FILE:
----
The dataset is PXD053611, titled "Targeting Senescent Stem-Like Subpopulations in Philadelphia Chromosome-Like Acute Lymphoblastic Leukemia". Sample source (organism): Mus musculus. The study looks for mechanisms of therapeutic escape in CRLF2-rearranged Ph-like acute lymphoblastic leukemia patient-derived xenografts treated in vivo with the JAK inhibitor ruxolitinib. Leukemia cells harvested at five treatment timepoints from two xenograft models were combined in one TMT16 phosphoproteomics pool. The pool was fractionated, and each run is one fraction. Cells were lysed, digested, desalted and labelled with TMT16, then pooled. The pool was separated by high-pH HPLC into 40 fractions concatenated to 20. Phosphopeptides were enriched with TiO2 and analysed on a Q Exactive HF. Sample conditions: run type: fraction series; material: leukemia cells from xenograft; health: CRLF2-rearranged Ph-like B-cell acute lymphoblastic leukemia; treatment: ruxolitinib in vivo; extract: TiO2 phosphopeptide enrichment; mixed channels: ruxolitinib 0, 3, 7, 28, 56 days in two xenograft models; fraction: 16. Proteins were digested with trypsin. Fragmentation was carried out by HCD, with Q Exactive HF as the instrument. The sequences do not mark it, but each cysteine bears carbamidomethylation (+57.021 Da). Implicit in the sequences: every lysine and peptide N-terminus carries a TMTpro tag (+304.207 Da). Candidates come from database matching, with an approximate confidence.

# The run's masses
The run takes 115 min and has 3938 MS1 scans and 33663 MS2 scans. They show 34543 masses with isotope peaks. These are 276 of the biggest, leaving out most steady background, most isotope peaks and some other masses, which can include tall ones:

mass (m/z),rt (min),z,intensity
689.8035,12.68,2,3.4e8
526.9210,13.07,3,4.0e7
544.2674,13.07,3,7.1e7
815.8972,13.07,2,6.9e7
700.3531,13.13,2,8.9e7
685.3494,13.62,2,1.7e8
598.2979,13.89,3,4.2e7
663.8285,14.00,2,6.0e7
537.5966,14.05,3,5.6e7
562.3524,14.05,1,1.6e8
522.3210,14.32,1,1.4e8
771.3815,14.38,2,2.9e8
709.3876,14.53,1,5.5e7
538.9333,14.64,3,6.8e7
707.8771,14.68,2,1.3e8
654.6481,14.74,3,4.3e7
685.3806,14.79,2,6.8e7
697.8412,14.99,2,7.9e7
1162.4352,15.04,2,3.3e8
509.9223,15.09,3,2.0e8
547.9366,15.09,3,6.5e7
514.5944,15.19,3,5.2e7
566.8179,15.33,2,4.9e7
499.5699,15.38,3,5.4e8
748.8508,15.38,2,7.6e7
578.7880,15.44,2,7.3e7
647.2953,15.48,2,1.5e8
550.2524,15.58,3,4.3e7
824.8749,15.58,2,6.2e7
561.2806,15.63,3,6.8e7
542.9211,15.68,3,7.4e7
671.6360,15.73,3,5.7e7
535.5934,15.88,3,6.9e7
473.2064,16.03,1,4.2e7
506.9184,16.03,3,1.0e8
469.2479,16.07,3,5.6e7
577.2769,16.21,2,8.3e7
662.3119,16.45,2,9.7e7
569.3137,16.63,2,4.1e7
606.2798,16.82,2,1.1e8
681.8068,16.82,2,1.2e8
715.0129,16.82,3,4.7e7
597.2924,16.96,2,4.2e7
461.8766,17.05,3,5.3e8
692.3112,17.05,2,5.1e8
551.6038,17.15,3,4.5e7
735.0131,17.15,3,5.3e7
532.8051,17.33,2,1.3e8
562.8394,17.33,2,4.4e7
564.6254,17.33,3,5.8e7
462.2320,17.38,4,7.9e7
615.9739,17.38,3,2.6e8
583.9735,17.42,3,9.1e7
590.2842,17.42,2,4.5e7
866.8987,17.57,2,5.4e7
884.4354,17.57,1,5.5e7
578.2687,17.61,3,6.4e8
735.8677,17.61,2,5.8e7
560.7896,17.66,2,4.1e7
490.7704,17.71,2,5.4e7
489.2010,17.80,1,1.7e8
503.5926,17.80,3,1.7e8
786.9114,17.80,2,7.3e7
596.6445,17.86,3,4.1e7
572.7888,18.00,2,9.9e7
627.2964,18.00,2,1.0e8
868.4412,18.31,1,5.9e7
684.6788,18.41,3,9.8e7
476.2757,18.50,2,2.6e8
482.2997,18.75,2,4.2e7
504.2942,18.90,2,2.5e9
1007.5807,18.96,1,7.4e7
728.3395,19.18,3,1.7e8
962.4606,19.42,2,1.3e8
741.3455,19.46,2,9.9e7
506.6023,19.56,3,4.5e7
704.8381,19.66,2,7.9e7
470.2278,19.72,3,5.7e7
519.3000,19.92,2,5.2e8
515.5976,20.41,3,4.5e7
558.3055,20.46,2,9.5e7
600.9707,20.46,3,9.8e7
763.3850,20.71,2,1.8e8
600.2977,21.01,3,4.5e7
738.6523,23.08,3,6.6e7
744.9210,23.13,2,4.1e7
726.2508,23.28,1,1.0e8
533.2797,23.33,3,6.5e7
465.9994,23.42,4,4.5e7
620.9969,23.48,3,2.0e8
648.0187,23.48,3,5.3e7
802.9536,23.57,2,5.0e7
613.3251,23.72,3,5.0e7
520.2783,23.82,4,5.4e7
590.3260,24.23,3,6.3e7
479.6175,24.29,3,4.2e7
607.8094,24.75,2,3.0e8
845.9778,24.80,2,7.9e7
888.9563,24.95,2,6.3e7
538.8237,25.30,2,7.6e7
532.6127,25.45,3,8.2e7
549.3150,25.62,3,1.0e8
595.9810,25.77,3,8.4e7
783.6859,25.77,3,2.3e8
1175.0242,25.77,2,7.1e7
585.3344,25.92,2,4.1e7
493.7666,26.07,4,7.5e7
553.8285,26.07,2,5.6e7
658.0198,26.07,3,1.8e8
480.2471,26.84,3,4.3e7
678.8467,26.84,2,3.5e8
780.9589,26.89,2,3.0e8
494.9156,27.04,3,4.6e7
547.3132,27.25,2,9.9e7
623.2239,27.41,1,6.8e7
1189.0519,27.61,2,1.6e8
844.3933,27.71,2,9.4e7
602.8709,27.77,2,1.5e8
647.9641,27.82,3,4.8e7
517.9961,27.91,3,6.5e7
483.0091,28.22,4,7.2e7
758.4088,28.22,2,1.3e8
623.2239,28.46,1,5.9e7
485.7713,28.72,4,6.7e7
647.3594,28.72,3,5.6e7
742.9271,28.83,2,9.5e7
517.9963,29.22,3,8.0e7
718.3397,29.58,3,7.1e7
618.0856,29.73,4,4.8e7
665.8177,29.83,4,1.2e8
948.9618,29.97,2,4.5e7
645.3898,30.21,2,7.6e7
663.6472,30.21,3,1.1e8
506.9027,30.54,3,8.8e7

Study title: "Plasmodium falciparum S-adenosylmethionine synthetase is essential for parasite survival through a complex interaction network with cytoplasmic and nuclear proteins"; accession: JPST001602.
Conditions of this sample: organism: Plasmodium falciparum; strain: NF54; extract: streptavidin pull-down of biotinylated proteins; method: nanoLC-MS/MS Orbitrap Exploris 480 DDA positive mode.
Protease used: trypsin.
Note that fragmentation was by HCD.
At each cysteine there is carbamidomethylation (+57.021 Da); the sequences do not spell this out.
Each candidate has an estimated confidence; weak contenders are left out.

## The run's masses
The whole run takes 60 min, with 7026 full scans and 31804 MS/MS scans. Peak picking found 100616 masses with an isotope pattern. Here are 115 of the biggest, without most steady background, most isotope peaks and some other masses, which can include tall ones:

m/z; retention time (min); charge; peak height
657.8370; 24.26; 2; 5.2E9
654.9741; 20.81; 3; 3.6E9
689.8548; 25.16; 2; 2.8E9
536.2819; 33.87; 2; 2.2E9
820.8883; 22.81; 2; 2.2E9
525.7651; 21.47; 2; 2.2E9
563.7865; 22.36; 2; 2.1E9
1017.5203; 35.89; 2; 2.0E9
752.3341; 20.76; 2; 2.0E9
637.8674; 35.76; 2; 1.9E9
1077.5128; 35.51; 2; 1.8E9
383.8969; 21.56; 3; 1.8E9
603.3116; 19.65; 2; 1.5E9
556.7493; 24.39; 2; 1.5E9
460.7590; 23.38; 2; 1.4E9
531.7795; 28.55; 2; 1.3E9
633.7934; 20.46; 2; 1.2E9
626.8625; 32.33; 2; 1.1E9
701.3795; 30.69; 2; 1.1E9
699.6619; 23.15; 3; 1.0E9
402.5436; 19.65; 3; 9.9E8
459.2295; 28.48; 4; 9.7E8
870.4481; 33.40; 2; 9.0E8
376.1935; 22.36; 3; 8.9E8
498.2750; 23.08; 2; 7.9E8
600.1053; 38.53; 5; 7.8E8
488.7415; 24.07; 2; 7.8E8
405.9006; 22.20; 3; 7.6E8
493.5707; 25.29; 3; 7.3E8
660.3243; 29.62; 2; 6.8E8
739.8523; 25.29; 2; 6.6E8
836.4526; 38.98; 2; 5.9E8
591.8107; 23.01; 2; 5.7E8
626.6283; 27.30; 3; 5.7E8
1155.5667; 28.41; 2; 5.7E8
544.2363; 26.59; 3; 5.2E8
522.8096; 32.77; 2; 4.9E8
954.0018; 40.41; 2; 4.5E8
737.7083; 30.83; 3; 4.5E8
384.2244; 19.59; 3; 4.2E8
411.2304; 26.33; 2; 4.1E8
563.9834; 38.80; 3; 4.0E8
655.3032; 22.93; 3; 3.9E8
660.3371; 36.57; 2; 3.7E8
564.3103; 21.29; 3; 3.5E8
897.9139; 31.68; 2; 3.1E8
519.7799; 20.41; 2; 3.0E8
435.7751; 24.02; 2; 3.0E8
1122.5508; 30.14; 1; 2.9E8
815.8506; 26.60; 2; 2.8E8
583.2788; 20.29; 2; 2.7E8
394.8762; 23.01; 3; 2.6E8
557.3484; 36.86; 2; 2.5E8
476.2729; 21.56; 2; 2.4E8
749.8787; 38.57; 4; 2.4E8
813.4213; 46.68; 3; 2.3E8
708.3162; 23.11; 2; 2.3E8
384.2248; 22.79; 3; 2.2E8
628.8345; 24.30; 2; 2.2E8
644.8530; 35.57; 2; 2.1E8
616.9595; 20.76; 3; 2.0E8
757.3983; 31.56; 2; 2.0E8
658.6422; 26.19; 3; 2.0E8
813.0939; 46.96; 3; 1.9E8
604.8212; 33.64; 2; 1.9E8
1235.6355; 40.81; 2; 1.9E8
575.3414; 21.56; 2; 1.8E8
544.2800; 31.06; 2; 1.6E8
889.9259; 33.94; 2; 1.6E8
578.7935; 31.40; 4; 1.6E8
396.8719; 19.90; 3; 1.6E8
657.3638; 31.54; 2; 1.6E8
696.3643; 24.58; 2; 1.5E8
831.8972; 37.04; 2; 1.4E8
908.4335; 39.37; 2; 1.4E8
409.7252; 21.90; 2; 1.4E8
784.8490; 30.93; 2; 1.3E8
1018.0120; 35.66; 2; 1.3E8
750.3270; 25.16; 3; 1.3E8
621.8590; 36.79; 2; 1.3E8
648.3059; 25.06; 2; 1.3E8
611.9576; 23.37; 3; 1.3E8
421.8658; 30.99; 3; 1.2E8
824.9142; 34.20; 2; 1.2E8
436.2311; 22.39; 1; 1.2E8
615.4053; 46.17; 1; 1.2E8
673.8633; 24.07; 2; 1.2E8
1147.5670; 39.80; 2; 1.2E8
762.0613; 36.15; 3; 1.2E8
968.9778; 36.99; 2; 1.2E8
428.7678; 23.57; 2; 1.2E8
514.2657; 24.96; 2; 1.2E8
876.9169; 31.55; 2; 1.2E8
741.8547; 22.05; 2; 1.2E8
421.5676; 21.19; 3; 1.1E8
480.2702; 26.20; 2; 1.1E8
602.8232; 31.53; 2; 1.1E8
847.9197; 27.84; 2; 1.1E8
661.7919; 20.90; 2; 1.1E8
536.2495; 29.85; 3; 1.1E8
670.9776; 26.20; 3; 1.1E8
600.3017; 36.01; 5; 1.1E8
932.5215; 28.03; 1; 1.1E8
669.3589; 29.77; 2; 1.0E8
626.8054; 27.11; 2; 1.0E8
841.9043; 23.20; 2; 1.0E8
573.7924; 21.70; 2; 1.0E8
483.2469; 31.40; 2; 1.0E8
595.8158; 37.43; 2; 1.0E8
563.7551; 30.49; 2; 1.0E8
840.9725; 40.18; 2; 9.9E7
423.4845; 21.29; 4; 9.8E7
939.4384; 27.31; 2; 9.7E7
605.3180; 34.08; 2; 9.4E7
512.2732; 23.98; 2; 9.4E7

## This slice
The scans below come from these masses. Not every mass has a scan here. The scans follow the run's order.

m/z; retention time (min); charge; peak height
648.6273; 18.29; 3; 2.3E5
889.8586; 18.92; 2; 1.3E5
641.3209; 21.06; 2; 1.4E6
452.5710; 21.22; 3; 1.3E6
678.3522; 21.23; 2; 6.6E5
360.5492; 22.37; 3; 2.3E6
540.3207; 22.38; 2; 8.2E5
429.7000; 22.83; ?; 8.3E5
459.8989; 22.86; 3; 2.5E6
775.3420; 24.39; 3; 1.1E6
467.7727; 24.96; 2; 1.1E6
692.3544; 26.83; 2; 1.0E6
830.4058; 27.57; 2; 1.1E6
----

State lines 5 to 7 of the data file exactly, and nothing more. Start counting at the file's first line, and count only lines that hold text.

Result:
689.8035,12.68,2,3.4e8
526.9210,13.07,3,4.0e7
544.2674,13.07,3,7.1e7